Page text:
Tai Chi Biomechanics

Tai Chi Biomechanics

Tai Chi Biomechanics

Tai Chi is almost always learnt by imitating the teacher with little verbal explanation. Unfortunately, this often leads to a Tai Chi which looks right from the outside but is not correct. Often teachers have very little understanding of what they are doing themselves. That is they have studied hard and can do the postures well but they have little understanding of what somebody else with less talent than themselves and a different body type needs to do to replicate the same result. The aim of Tai Chi Biomechanics is to make explicit that practical physical information which is not usually explicitly taught.

Often Tai Chi practitioners do not think at all in terms of muscles. But if they did, they might like to ask themselves, “which muscle is doing most of the work?”. Try standing in a long deep warrior position (from yoga, easy to find a picture on the internet) with the left foot forward. Ask yourself, “which muscle is working hardest?” If you wait a few minutes you will probably be aware of your left thigh working very hard. So, the left thigh muscles, the quadriceps femoris or “quads” are working hardest. This may be an OK answer for yoga but it’s not an OK answer for Tai Chi.

There is a phrase from architecture that “form follows function”. At any rate form and function are intimately related. So, if Tai Chi is to follow “naturalness” then form should mirror function. Well in any remotely normal human being, the biggest thickest muscle is the gluteus maximus, the “glutes”. Now if the “glutes” are the biggest, thickest muscle, they should be, logically, doing most of the work. Except in the example of the yoga posture above, most of the work is being done by the “quads”. Now the suggestion is that this is not the way you want to be doing your Tai Chi. You want form to match function to make your Tai Chi have the naturalness of walking. And you would prefer that when moving through Tai Chi postures when doing the Tai Chi form or in holding a Tai Chi posture you are working in a “glute” dominant way not in a “quad” dominant way. One reason you would want to do this is that the tendon at the end of the quads encloses the knee cap and one would wish to avoid as much as possible repetitively overloading the knee.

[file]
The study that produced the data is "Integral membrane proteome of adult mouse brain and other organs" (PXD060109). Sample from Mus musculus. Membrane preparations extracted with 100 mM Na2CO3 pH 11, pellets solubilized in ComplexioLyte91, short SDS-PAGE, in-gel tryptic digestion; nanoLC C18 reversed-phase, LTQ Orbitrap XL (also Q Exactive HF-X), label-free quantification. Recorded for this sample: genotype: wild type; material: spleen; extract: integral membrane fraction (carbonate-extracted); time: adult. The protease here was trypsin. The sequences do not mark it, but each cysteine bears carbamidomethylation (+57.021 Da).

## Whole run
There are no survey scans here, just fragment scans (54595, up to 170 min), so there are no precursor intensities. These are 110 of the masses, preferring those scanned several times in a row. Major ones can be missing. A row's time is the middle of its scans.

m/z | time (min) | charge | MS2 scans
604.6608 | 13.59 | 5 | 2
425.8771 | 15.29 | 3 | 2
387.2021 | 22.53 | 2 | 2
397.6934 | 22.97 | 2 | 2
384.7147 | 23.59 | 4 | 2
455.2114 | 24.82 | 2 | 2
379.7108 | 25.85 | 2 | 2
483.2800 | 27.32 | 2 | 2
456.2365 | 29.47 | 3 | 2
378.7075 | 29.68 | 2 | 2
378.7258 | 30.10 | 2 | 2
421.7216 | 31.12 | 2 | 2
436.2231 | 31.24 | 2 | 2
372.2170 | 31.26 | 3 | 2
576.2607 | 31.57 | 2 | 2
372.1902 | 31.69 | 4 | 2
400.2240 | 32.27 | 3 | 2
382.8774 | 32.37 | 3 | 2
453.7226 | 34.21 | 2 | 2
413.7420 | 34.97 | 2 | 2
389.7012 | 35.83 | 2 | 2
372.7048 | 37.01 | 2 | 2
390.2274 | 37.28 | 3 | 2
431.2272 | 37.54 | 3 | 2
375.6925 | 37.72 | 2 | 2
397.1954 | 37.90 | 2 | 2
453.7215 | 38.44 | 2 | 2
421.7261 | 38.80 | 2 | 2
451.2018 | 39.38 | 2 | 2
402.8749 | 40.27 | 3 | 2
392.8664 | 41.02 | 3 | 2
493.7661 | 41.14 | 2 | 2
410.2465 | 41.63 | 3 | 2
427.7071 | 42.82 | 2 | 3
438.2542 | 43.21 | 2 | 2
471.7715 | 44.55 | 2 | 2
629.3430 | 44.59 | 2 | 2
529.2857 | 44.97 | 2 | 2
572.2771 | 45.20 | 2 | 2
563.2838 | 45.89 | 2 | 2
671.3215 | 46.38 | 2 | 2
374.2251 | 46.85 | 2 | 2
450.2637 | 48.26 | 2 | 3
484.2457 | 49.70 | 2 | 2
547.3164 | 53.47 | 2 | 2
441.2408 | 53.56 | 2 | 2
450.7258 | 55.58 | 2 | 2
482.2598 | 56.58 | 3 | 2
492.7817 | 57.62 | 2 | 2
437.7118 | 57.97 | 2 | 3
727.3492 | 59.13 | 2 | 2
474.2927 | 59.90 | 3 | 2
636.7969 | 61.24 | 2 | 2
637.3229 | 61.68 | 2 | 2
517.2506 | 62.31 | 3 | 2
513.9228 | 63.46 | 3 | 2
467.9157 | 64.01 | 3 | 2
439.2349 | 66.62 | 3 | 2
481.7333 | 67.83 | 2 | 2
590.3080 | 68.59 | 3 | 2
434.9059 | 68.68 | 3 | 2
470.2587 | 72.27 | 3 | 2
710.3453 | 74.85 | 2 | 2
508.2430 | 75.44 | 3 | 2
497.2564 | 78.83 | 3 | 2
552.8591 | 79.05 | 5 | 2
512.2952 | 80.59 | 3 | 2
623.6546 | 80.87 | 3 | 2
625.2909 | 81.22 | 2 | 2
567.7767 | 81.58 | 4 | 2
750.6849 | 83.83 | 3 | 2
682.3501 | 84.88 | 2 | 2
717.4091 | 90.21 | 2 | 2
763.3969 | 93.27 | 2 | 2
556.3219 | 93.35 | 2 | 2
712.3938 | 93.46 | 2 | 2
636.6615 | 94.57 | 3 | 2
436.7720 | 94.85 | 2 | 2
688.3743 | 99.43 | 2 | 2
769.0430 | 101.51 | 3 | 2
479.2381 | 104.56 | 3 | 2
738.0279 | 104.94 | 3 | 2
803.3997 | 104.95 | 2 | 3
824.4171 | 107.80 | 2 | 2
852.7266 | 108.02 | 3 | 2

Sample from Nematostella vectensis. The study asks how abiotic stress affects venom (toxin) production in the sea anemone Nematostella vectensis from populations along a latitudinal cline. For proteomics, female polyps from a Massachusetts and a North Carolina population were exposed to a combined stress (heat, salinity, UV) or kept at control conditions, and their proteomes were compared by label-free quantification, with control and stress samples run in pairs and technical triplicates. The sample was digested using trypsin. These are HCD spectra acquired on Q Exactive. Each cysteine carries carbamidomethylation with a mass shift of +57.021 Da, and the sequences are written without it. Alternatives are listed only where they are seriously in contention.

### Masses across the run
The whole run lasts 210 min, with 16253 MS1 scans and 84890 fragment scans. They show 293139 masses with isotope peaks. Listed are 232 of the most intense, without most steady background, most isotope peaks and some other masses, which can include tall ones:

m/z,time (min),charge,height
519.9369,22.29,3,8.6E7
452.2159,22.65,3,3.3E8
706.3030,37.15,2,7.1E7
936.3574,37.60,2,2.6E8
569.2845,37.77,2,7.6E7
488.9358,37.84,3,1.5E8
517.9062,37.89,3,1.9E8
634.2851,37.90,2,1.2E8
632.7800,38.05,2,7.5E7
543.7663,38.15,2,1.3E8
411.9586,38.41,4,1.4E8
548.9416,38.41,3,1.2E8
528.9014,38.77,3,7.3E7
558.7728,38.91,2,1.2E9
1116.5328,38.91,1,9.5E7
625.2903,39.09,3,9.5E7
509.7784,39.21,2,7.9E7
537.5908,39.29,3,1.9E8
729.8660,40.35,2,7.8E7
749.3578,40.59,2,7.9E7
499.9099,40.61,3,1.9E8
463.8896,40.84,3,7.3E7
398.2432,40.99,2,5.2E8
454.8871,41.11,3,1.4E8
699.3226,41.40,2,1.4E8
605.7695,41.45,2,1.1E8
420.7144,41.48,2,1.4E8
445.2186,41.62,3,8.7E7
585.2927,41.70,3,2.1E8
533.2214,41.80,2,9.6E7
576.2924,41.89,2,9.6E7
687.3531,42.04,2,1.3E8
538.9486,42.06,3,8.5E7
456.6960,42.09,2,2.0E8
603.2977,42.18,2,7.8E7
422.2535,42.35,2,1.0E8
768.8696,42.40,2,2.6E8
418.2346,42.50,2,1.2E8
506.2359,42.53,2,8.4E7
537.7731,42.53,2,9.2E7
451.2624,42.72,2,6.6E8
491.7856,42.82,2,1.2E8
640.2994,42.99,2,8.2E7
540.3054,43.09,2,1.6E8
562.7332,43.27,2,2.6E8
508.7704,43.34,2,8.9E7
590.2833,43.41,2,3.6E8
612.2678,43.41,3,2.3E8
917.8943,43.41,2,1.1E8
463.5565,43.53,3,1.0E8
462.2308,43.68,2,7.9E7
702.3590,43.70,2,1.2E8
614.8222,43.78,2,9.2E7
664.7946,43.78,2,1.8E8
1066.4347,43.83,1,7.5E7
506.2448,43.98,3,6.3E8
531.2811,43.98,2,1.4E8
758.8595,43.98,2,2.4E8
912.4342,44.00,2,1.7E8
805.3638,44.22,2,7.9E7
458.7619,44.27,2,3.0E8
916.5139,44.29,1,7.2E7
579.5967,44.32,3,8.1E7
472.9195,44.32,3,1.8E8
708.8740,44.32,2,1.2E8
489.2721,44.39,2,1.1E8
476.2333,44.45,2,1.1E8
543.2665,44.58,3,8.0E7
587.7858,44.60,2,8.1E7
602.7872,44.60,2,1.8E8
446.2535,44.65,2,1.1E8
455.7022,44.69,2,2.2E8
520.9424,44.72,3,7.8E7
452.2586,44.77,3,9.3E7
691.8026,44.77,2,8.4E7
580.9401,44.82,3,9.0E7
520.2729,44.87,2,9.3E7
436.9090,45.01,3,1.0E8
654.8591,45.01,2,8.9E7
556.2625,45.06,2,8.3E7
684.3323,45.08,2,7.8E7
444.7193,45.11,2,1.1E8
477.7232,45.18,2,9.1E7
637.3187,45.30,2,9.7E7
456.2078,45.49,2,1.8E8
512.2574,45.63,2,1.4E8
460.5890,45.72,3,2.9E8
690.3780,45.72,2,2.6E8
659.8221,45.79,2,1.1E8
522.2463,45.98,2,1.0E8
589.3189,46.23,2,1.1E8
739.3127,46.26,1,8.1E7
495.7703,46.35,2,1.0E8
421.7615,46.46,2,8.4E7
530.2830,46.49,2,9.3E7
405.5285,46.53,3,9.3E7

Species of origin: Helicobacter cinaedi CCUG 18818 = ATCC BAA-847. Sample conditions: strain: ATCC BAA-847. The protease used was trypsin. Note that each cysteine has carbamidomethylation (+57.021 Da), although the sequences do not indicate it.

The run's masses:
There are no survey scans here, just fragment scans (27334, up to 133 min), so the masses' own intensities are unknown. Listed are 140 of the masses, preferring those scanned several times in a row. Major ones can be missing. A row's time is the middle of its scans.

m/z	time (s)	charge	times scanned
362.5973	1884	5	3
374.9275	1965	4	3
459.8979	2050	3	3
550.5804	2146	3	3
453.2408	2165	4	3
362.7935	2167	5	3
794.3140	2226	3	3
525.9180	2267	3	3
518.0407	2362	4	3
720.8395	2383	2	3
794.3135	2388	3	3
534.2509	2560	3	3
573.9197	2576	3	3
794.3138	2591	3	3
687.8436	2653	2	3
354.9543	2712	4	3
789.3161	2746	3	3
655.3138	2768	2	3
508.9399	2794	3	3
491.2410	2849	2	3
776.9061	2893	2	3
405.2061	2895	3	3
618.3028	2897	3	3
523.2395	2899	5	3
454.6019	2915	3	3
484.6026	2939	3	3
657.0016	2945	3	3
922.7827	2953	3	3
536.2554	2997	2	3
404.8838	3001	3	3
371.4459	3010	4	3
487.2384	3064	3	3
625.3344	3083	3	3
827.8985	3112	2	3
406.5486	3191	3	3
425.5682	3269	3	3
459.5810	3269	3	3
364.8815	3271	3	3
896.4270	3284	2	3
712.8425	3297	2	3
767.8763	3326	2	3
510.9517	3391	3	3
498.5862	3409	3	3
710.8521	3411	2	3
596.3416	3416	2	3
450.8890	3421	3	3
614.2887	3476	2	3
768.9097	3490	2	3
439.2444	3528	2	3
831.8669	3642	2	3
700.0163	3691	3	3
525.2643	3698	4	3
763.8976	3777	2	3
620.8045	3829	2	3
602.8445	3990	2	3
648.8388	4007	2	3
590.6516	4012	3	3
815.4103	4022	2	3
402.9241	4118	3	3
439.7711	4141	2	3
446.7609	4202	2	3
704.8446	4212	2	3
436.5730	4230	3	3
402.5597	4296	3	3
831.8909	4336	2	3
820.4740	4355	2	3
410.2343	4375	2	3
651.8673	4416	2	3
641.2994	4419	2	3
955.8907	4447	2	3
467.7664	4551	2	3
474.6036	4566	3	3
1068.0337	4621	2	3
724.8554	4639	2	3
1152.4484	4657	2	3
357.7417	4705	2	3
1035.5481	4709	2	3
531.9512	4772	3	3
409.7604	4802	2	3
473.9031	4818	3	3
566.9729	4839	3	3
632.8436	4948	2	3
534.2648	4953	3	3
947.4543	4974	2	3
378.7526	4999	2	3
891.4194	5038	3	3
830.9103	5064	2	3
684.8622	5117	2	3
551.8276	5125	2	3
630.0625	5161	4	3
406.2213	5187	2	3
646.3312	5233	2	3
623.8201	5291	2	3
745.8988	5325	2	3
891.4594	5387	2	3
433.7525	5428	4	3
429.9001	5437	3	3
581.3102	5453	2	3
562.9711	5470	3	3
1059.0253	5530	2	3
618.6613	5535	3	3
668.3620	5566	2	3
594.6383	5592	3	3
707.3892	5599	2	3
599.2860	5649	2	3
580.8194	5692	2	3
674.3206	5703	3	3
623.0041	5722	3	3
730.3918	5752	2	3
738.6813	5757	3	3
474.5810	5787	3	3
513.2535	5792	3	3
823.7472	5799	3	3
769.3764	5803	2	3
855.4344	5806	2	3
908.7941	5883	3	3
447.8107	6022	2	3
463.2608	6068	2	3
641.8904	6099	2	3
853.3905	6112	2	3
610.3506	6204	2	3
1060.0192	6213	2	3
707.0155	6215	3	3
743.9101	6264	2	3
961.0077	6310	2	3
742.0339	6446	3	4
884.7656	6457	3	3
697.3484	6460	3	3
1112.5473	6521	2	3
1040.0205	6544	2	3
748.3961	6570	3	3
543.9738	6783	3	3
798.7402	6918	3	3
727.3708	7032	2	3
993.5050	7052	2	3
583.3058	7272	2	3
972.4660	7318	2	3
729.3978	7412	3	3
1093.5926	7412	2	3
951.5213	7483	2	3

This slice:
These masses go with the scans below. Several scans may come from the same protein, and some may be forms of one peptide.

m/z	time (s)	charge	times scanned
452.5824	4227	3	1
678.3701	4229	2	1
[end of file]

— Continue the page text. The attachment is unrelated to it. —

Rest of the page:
Each student of Tai Chi will have a different starting point but most will need to learn to load the gluteus maximus muscles when stepping forwards, to the front diagonal, sideways, to the rear diagonal, and backwards. Once you have learned how to load the glutes in these five steps you will be able to look again with fresh (educated) eyes at the Tai Chi form you know and understand which muscles you are working hardest. If you discover that, although looking very correct, your Tai Chi is in fact “quad dominant” you may wish to consider varying how you do the postures. After you have got the hang of loading the glutes in the five steps, then next stage would be to understand how to load the “glutes” in a single-weighted position, that is, with only foot on the ground. As ever with Tai Chi, it’s not really about dashing on to the next step but fully internalising what one has learned first. This approach can be applied to any of the different styles of Tai Chi or any of the three internal arts.

Chiropractor Andrew Hunter began his study of the Yang style 37-step Tai Chi short form, as designed by Cheng Man-ch’ing, in 1984. Since 1995 he has been a student of Allen Pittman (including also studying Hsing-I and Bagua). Allen Pittman is the outstanding student of Robert Smith (1926-2011). Robert Smith was chosen by Cheng Man-ch’ing (1902-1975) to co-author his 1967 textbook on Tai Chi. Later, Robert Smith went on to co-author two books with Allen Pittman, one on Hsing-I and one on Bagua.

If you would like to learn more about Tai Chi Biomechanics, contact Andrew Hunter at his London Clinics on 07855 916 602.


T’ai Chi by Cheng Man-ch’ing and Robert Smith, published in 1967 by Tuttle.

Hsing-I by Robert Smith and Allen Pittman, published in 1990 by Tuttle.

Pa-Kua (i.e. Bagua) by Robert Smith and Allen Pittman, published in 1990 by Tuttle.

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